The ability to ‘cash out’ horse racing bets has always been, and probably always will be, a bone of contention. The practice is probably best applied to ‘all-or-nothing’ accumulator bets, where two, three or more winning selections can produce a return that is difficult to resist, particularly with the prospect of losing it all if a later selection is beaten.
The quandary in which punters find themselves has, perhaps, never been better illustrated than by Paul Dean, who made headlines in March, 2021, when cashing out a bet potentially worth £511,000, for a £5 stake, for £250,000 with Betfair. The 40-year-old, who hails from Stockton-on-Tees, placed a long-range, five-fold accumulator on Golden Horde (12/1) in the Commonwealth Cup and Hello Youmzain (10/1) in the Diamond Jubilee Stakes at Royal Ascot and Shiskin (4/1) in the Arkle Challenge Trophy, Bob Olinger (25/1) in the Ballymore Novices’ Hurdle and Envoi Allen (9/2) in the Marsh Novices’ Chase.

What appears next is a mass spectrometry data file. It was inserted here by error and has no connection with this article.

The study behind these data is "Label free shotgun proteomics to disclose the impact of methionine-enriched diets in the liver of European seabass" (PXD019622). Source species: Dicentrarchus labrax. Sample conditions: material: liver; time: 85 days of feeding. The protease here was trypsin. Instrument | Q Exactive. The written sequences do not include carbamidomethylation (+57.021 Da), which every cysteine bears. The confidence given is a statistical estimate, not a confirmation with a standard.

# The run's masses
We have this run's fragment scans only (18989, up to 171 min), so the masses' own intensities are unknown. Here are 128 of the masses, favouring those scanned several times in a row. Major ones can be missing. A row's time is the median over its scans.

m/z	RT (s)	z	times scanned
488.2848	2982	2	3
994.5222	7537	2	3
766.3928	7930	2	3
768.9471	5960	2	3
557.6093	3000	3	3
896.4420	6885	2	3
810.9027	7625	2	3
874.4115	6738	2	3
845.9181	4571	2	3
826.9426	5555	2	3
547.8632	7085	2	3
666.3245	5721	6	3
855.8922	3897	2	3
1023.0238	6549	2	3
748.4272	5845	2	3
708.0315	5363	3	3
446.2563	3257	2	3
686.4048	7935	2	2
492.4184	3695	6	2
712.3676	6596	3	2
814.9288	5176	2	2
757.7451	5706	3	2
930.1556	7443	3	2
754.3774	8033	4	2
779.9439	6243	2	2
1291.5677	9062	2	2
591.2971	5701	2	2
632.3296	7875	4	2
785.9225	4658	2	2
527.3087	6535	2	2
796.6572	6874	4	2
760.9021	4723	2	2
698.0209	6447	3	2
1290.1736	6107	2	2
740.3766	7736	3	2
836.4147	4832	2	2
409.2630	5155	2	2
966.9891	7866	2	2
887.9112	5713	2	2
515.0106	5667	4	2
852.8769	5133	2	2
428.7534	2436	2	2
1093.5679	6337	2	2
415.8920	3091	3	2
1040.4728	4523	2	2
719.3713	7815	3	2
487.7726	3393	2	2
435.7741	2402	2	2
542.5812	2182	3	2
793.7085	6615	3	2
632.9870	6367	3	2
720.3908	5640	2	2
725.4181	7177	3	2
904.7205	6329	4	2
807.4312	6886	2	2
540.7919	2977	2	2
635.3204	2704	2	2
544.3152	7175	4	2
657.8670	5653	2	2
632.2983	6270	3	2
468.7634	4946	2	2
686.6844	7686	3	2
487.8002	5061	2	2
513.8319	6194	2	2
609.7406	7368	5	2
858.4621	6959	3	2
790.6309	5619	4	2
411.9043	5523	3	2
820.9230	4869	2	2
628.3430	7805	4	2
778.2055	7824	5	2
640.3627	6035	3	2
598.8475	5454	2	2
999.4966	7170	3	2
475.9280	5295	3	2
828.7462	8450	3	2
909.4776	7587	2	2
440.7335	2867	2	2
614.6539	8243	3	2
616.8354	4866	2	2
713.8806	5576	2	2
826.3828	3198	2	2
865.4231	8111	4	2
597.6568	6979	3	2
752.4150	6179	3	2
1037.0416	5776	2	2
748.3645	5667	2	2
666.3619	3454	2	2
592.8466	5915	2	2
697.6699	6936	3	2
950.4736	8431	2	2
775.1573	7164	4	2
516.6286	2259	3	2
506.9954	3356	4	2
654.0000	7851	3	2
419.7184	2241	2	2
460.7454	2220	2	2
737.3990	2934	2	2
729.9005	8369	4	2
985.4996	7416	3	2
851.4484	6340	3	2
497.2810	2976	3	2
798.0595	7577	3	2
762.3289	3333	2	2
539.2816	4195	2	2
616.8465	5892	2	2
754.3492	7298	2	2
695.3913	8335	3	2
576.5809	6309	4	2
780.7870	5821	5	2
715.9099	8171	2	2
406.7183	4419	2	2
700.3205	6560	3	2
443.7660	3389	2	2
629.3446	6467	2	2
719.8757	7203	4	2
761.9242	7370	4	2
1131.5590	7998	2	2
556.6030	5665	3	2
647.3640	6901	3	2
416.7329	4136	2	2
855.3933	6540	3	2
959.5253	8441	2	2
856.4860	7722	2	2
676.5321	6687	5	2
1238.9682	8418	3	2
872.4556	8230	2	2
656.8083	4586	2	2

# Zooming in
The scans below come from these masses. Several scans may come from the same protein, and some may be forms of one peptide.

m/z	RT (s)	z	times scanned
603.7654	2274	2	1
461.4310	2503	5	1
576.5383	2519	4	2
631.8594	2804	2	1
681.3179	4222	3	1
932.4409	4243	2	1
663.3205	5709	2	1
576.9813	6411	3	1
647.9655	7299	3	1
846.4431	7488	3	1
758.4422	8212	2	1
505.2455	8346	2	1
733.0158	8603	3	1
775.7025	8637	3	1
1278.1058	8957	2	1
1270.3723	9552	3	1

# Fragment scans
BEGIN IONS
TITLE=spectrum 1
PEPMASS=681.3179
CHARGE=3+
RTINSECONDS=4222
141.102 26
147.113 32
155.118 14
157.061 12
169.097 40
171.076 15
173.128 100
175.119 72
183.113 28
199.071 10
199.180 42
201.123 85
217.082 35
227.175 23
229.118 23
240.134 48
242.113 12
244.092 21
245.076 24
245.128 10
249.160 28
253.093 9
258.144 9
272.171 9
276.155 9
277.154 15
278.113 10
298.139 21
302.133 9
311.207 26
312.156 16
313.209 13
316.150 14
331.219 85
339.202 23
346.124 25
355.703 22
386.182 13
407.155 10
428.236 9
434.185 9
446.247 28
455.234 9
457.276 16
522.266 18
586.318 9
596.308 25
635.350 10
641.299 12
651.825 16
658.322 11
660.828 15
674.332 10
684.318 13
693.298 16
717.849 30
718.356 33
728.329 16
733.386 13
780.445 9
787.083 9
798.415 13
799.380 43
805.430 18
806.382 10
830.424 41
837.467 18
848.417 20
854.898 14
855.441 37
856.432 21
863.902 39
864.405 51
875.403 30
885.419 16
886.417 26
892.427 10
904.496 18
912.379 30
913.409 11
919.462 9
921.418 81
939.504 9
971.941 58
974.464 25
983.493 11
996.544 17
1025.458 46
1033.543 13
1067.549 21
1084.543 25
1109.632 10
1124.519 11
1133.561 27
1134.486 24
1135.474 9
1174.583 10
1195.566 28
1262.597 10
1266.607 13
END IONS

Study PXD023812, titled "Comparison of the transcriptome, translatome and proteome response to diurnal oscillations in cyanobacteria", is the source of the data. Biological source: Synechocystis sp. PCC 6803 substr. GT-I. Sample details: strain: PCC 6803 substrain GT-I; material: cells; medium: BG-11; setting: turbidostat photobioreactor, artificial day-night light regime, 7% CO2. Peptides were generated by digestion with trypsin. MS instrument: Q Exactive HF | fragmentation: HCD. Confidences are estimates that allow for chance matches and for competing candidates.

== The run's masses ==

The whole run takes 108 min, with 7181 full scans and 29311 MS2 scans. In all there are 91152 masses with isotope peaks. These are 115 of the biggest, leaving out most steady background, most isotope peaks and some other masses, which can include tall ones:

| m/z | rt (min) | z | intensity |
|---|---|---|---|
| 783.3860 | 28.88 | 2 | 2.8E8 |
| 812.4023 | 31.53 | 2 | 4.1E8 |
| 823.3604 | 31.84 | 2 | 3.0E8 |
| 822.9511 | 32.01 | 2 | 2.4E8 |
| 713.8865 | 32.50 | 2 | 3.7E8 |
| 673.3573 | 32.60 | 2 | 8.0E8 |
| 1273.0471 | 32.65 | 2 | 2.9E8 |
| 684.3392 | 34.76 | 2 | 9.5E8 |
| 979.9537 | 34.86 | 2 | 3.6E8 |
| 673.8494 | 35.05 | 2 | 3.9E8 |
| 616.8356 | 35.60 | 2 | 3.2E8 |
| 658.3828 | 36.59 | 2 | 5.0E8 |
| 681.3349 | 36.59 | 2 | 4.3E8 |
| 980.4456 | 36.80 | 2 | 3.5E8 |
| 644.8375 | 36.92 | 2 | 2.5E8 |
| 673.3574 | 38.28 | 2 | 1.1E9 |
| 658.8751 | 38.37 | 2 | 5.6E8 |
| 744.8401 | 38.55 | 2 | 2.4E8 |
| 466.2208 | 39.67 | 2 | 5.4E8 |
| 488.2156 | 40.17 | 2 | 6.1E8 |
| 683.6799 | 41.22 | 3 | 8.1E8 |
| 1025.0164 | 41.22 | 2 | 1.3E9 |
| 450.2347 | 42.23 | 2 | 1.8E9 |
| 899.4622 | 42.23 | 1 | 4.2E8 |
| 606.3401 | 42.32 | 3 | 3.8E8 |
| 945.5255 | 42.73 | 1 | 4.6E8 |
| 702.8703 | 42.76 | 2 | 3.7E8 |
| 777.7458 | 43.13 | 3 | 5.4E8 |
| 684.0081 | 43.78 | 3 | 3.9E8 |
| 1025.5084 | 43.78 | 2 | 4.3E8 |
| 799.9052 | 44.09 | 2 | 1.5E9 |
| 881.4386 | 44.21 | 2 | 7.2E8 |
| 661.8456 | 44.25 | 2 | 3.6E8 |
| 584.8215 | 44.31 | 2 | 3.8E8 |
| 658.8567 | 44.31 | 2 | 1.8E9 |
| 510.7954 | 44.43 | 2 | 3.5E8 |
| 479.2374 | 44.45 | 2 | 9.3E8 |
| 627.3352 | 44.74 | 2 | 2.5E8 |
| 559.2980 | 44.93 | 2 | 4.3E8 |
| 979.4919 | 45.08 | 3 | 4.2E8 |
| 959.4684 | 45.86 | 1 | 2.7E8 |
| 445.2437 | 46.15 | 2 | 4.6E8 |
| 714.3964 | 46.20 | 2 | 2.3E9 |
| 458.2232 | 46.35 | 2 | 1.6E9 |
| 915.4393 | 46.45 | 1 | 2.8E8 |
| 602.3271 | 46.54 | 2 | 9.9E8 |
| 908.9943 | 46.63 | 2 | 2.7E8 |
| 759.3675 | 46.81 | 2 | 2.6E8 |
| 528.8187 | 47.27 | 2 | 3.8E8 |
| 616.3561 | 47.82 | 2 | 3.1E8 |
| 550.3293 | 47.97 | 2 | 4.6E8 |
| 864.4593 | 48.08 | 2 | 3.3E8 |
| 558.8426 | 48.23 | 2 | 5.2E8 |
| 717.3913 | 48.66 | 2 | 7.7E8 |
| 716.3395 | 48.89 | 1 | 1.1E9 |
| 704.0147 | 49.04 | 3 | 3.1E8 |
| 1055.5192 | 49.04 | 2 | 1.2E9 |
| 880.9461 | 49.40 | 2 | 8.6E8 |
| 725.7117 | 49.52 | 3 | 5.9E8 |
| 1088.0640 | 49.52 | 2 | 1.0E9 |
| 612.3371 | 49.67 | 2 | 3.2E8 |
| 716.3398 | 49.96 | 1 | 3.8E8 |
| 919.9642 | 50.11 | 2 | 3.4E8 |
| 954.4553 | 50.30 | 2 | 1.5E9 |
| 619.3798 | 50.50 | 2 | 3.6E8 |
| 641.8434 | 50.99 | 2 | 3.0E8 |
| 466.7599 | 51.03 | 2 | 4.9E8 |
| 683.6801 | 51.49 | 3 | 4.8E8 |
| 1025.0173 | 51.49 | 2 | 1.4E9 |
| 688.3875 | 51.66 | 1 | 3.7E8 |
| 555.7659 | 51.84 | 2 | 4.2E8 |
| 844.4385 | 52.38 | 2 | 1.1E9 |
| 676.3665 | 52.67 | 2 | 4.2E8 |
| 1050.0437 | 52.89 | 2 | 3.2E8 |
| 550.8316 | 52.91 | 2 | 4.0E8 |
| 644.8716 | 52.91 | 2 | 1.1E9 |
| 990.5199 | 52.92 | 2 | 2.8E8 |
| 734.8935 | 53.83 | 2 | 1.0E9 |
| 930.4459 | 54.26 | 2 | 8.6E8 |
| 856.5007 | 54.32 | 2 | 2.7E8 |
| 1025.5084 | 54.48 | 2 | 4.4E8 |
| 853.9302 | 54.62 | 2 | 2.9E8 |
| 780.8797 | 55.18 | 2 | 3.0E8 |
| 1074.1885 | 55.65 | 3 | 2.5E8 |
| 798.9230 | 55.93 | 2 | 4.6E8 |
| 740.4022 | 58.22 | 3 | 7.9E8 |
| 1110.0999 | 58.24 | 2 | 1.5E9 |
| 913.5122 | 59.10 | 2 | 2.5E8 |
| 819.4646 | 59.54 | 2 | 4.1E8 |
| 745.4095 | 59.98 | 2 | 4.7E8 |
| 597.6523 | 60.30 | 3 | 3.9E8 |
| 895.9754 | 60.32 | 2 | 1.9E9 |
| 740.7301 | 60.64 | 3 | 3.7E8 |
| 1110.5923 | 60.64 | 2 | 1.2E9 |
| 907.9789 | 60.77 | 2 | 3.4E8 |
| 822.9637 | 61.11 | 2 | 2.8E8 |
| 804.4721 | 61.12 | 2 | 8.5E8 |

His first four selections won, leaving him with the choice of letting the bet stand – which, granted that Envoi Allen was, by now, odds-on for the Marsh Novices’ Chase, must have been tempting – or cashing out for a smaller, but by no means small, amount. In any event, after due celebration, a restless night and an early morning walk, Dean ‘bite the bullet’ and partially cashed out his bet, such that he stood to win £300,000 if Envoi Allen won and £250,000 if he didn’t. The decision proved shrewd because, despite starting prohibitive odds of 4/9, Envoi Allen made it no further than the fourth fence. Thus, Dean won £250,000 for a bet that was, effectively, worth nothing at all.